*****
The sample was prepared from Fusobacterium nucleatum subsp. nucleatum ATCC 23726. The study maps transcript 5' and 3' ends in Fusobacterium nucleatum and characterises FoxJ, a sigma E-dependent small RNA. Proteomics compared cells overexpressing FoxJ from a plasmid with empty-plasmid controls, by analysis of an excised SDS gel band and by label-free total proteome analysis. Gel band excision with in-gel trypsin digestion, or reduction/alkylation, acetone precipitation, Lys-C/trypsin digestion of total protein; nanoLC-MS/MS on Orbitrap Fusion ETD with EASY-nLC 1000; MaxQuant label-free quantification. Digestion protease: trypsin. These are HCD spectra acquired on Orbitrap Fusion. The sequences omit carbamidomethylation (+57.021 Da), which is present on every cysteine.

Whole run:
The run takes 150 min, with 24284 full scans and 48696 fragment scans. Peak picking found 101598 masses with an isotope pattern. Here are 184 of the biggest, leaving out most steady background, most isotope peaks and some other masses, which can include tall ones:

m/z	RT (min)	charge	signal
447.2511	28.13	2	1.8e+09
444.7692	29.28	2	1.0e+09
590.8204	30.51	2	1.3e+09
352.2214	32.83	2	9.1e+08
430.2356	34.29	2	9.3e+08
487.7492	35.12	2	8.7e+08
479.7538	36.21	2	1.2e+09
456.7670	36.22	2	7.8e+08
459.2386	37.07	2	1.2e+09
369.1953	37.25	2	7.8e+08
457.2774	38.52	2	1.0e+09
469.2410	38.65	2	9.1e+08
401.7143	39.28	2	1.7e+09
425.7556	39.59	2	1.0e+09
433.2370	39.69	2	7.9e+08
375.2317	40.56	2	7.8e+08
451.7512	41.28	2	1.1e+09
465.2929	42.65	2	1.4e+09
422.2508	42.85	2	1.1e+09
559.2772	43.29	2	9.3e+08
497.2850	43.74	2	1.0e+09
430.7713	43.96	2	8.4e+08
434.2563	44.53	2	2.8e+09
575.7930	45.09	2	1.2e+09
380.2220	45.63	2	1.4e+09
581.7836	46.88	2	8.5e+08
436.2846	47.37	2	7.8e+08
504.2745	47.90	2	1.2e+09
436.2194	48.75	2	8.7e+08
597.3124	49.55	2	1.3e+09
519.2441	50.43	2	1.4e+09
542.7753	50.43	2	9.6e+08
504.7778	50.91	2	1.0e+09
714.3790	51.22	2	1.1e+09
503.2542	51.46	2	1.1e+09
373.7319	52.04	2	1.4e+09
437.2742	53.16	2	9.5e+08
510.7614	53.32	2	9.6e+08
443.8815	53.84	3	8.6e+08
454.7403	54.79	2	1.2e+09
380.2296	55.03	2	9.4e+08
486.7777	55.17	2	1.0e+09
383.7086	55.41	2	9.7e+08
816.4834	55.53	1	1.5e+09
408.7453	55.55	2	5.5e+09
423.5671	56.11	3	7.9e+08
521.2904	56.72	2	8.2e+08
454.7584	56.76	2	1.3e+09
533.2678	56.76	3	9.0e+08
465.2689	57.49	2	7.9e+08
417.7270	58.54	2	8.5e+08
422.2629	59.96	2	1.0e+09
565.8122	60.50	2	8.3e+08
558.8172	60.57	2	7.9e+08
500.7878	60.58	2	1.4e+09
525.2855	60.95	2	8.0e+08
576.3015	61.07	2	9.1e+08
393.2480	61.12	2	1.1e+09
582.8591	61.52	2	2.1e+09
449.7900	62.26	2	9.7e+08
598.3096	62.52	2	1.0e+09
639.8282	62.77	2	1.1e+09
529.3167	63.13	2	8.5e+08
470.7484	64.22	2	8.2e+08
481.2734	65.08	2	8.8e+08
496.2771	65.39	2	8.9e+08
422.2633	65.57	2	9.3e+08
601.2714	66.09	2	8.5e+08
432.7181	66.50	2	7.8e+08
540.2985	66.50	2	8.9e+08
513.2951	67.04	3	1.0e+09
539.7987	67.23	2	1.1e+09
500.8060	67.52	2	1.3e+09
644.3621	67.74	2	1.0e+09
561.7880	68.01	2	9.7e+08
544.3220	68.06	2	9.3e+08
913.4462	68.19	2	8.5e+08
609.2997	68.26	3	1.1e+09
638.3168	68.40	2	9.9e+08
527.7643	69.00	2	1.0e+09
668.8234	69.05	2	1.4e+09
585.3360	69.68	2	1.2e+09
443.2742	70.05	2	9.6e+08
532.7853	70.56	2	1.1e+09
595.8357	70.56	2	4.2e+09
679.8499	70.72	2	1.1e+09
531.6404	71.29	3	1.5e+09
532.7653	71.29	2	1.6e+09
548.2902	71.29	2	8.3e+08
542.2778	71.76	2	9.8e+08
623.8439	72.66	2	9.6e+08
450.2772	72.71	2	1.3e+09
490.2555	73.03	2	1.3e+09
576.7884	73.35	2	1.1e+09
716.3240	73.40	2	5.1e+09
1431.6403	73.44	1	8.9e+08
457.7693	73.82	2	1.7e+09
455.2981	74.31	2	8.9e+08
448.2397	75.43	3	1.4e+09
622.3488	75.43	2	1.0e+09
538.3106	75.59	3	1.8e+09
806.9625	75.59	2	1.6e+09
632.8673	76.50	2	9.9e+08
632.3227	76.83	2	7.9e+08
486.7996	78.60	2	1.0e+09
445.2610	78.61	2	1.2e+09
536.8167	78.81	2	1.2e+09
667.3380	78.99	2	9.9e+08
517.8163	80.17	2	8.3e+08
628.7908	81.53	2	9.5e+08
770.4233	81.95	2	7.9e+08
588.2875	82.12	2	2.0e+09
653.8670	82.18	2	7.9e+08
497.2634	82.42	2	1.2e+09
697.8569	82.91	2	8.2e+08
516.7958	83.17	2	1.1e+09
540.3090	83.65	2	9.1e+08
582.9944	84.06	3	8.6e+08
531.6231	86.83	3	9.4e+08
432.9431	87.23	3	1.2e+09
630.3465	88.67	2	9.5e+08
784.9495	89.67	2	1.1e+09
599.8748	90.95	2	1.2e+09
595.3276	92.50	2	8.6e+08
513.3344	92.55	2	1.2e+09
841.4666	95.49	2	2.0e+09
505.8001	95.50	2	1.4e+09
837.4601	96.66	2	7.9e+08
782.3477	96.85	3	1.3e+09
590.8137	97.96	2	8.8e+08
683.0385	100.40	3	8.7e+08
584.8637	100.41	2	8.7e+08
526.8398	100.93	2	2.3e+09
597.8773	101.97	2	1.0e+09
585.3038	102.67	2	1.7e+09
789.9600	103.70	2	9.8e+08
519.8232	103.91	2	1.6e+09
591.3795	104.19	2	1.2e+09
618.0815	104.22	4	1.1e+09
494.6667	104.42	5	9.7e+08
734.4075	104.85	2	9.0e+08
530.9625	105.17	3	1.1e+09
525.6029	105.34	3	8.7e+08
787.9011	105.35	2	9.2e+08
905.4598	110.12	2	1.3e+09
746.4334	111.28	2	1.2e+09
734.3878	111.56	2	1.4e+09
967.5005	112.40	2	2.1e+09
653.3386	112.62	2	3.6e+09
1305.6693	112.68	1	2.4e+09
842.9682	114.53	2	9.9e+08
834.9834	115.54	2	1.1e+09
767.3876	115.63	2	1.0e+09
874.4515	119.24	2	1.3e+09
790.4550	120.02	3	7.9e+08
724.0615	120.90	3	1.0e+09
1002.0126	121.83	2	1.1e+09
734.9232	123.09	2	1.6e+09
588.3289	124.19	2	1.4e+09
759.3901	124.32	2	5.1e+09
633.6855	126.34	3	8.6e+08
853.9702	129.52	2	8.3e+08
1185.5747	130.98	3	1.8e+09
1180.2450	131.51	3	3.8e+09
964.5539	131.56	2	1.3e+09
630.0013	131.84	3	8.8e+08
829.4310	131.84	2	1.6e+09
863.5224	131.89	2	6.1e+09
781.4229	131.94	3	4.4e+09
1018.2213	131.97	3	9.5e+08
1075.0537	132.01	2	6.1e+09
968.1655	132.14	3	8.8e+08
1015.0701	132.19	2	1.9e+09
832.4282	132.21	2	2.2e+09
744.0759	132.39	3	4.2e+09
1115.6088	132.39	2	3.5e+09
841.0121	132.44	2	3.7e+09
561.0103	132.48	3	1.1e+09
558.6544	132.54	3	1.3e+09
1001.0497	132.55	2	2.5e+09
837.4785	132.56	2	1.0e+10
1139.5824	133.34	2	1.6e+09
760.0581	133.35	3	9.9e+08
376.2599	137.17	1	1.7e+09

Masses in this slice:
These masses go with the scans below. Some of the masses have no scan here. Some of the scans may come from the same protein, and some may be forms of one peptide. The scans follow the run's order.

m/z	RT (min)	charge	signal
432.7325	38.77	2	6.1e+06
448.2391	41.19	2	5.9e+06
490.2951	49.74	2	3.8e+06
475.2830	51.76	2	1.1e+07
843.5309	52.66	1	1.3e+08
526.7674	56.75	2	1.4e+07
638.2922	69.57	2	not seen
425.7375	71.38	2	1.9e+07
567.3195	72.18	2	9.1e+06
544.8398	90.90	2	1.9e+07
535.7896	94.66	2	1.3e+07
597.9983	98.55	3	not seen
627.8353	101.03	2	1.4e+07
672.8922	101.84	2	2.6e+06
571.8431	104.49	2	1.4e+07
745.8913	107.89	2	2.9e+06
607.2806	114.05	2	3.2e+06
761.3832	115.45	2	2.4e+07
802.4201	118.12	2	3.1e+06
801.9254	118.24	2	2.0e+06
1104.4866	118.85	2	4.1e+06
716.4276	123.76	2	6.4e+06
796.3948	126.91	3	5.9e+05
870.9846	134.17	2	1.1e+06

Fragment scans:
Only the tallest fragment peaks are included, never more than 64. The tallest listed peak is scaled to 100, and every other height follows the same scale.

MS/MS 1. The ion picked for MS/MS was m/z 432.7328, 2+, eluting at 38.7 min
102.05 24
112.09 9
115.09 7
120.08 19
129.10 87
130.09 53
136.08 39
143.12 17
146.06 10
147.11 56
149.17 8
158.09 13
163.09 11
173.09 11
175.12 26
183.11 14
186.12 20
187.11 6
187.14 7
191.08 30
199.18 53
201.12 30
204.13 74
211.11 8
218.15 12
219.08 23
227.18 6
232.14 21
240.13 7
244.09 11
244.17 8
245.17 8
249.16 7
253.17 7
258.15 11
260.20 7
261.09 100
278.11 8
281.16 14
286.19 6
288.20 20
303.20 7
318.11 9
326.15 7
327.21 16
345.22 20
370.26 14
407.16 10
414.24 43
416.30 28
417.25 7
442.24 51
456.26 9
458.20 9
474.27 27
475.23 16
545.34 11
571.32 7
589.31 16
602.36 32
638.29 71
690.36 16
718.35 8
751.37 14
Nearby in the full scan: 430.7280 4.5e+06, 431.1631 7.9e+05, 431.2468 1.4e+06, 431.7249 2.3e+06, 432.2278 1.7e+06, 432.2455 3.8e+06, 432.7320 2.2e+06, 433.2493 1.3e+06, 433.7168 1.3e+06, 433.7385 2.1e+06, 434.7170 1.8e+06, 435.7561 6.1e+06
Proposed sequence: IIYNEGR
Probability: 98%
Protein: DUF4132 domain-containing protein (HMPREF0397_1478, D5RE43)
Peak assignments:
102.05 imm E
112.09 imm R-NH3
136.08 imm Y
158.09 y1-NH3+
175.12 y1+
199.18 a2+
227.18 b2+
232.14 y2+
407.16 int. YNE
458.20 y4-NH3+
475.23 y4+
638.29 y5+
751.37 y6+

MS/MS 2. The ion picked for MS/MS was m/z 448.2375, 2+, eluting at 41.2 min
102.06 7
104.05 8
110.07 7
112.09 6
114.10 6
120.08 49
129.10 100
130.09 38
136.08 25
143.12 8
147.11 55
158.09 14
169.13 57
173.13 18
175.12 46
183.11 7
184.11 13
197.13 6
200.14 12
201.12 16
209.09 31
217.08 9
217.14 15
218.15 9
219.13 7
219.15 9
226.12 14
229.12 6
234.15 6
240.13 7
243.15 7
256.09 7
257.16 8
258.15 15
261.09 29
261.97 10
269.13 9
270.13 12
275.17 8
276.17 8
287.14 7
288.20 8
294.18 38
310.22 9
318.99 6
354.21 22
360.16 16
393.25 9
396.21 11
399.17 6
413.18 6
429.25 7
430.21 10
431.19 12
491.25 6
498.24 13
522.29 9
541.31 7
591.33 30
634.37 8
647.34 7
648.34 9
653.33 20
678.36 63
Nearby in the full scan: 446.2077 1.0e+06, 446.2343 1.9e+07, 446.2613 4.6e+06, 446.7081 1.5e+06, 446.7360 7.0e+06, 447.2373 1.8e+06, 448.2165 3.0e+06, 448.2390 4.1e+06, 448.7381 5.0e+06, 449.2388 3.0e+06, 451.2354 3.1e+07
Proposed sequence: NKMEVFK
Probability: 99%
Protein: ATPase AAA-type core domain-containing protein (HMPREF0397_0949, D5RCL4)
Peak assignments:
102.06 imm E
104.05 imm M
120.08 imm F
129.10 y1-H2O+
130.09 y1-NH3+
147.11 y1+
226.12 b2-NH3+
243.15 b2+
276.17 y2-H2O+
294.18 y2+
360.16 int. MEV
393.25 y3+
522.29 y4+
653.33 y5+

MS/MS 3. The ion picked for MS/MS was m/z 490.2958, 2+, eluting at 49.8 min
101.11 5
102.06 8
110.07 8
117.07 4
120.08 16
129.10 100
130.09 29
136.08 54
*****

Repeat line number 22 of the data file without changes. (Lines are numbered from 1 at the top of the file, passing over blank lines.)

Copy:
465.2929	42.65	2	1.4e+09